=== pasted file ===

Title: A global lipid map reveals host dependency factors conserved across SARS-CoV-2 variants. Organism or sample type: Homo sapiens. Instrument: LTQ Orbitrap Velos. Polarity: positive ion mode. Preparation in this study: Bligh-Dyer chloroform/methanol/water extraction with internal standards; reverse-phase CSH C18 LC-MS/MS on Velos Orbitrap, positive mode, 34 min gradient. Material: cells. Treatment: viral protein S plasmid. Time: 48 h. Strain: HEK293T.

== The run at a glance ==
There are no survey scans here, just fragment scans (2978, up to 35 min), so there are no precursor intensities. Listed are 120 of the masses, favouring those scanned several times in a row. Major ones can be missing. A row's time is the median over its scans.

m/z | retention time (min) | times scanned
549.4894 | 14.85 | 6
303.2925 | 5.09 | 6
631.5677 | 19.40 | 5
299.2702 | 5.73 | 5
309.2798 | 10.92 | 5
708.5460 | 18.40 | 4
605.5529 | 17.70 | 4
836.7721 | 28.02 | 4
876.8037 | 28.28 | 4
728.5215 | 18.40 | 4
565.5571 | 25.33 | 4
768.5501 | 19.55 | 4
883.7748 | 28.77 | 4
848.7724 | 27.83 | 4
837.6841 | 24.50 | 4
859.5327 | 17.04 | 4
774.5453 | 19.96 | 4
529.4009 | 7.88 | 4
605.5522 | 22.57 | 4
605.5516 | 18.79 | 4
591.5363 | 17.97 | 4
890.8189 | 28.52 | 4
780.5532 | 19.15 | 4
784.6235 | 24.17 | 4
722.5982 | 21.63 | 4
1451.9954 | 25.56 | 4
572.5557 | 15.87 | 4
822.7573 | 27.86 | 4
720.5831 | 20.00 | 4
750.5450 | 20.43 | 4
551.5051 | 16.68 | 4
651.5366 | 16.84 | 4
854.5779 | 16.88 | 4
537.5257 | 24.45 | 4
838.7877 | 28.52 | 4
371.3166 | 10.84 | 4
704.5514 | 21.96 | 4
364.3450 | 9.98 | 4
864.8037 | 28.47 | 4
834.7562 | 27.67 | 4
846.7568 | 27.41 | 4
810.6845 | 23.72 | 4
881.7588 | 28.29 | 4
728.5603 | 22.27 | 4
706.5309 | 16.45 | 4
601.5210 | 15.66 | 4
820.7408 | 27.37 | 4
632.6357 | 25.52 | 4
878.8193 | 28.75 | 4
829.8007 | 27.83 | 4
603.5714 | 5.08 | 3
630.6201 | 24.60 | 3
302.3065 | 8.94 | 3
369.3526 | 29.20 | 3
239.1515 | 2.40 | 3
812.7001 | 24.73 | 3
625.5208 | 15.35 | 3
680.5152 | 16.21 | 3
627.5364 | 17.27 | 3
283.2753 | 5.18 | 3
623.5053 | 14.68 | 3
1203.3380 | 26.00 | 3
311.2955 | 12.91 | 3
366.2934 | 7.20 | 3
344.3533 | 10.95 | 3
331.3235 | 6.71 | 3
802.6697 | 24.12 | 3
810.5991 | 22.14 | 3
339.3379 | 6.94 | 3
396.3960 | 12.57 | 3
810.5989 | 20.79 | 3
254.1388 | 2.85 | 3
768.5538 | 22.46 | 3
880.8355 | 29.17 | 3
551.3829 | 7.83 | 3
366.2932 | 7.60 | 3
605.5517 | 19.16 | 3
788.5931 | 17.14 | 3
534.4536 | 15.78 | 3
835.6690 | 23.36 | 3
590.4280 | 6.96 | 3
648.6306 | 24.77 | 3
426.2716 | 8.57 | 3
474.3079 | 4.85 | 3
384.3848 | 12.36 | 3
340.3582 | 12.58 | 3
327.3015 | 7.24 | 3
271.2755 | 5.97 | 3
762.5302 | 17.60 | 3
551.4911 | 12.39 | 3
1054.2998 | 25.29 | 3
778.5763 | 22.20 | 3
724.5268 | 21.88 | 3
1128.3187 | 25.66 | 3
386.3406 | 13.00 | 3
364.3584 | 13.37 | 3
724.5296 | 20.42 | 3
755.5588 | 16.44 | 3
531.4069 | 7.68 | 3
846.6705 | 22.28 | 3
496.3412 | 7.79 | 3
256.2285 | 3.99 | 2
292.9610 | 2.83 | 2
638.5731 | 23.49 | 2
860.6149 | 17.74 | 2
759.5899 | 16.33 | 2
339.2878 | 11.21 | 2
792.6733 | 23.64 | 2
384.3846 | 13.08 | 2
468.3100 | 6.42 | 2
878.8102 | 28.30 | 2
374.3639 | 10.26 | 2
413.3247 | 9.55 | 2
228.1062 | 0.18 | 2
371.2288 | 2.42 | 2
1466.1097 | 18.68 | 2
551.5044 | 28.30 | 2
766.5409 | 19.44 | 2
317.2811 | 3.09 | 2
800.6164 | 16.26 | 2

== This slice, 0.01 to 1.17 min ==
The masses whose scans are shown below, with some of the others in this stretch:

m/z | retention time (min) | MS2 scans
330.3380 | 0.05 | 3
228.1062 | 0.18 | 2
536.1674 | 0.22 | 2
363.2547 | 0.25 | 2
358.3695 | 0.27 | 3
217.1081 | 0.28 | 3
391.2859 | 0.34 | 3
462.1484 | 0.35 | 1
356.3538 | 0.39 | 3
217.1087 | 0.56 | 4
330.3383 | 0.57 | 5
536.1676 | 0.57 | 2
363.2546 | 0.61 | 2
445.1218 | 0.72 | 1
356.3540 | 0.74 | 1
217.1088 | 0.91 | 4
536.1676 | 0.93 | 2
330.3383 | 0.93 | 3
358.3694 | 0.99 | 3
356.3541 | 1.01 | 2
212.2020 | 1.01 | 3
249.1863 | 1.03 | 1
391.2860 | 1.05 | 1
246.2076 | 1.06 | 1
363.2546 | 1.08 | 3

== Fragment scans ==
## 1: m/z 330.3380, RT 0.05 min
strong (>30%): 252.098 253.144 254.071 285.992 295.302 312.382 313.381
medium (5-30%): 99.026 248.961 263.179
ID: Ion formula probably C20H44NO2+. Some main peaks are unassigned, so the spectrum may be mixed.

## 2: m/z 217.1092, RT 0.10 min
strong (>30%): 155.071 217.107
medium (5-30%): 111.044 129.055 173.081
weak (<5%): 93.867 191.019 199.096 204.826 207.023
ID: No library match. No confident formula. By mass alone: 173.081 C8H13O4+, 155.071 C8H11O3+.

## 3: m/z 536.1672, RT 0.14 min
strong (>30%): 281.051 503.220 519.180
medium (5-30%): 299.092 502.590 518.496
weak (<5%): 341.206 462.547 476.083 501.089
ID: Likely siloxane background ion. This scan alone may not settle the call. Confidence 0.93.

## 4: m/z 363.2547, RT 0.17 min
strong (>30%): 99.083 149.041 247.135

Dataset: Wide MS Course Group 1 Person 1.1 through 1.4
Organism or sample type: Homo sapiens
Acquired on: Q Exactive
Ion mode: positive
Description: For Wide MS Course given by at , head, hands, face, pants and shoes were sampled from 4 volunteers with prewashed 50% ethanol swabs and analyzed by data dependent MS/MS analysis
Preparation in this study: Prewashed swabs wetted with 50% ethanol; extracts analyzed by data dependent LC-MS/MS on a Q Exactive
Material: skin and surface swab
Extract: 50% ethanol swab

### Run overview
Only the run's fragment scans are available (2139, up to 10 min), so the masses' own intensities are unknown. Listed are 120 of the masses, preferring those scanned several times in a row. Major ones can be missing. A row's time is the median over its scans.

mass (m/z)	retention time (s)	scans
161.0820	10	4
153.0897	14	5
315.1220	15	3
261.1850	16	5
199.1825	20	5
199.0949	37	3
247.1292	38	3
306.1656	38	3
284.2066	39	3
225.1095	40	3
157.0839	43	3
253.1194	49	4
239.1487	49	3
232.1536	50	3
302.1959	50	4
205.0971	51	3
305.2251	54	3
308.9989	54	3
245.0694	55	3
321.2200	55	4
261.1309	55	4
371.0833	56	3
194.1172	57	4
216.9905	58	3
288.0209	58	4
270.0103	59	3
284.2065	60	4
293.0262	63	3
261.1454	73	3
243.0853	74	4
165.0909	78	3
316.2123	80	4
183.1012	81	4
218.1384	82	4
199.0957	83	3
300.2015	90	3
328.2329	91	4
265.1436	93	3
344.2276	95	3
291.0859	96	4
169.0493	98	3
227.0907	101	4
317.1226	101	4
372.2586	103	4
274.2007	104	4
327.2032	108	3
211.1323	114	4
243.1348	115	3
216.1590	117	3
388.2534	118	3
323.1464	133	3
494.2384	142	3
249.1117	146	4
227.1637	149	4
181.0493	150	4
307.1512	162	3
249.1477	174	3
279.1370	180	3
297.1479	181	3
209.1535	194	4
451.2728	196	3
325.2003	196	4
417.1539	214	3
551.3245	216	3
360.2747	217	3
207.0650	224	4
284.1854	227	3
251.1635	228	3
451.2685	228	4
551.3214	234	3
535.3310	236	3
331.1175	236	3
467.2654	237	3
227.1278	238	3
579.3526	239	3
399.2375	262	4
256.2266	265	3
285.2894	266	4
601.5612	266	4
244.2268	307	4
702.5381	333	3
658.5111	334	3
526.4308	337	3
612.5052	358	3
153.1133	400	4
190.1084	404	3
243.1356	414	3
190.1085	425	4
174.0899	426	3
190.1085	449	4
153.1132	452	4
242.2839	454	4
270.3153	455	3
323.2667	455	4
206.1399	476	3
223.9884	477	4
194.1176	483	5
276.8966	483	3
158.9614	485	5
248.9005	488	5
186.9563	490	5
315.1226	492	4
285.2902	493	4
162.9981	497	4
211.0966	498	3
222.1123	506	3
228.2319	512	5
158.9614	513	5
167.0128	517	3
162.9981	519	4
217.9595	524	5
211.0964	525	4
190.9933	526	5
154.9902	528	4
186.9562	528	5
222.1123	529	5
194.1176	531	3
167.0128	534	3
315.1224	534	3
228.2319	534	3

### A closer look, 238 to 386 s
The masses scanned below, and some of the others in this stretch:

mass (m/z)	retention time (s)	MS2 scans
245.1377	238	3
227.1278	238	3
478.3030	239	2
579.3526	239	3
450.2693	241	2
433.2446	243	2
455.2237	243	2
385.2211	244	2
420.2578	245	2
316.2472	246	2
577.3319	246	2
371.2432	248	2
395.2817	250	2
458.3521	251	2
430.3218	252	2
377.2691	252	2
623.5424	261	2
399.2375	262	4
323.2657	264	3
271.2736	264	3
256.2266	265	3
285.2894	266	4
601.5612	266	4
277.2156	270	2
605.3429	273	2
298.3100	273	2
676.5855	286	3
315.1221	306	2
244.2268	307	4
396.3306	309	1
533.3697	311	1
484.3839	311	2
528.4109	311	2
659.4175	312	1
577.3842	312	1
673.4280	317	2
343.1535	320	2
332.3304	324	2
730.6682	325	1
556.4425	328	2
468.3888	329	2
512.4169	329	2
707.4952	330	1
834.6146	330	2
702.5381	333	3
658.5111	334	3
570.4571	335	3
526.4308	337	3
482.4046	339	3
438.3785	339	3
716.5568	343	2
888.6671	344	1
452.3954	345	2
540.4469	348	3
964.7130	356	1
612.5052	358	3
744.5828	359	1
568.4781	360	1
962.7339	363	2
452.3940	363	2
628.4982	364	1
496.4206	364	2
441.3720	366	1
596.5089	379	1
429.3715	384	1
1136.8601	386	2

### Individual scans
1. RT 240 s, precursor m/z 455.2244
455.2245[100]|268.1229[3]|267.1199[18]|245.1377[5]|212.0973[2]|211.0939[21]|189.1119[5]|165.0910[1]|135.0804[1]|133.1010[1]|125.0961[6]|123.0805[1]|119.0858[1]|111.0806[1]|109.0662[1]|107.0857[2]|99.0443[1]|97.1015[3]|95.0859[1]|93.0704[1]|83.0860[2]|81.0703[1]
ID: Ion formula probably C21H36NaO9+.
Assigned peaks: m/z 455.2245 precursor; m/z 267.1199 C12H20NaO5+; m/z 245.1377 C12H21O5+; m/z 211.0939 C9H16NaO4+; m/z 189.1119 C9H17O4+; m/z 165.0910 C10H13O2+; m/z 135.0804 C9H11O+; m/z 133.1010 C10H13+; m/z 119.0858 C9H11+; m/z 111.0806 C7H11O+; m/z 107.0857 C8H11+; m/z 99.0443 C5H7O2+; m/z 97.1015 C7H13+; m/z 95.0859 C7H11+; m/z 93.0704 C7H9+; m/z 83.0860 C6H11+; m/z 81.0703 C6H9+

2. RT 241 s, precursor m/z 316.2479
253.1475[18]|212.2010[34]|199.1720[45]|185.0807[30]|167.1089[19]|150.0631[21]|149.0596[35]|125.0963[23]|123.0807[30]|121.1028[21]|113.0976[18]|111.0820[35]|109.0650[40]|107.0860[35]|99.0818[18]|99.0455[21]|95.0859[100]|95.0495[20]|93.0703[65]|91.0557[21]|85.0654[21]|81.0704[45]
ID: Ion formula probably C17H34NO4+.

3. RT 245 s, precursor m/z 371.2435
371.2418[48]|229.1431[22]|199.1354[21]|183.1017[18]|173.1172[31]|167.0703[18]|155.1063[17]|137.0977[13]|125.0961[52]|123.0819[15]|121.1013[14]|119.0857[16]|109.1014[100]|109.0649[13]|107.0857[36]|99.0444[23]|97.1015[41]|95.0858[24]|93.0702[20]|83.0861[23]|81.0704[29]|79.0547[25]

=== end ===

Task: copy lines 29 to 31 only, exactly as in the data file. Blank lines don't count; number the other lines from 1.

722.5982 | 21.63 | 4
1451.9954 | 25.56 | 4
572.5557 | 15.87 | 4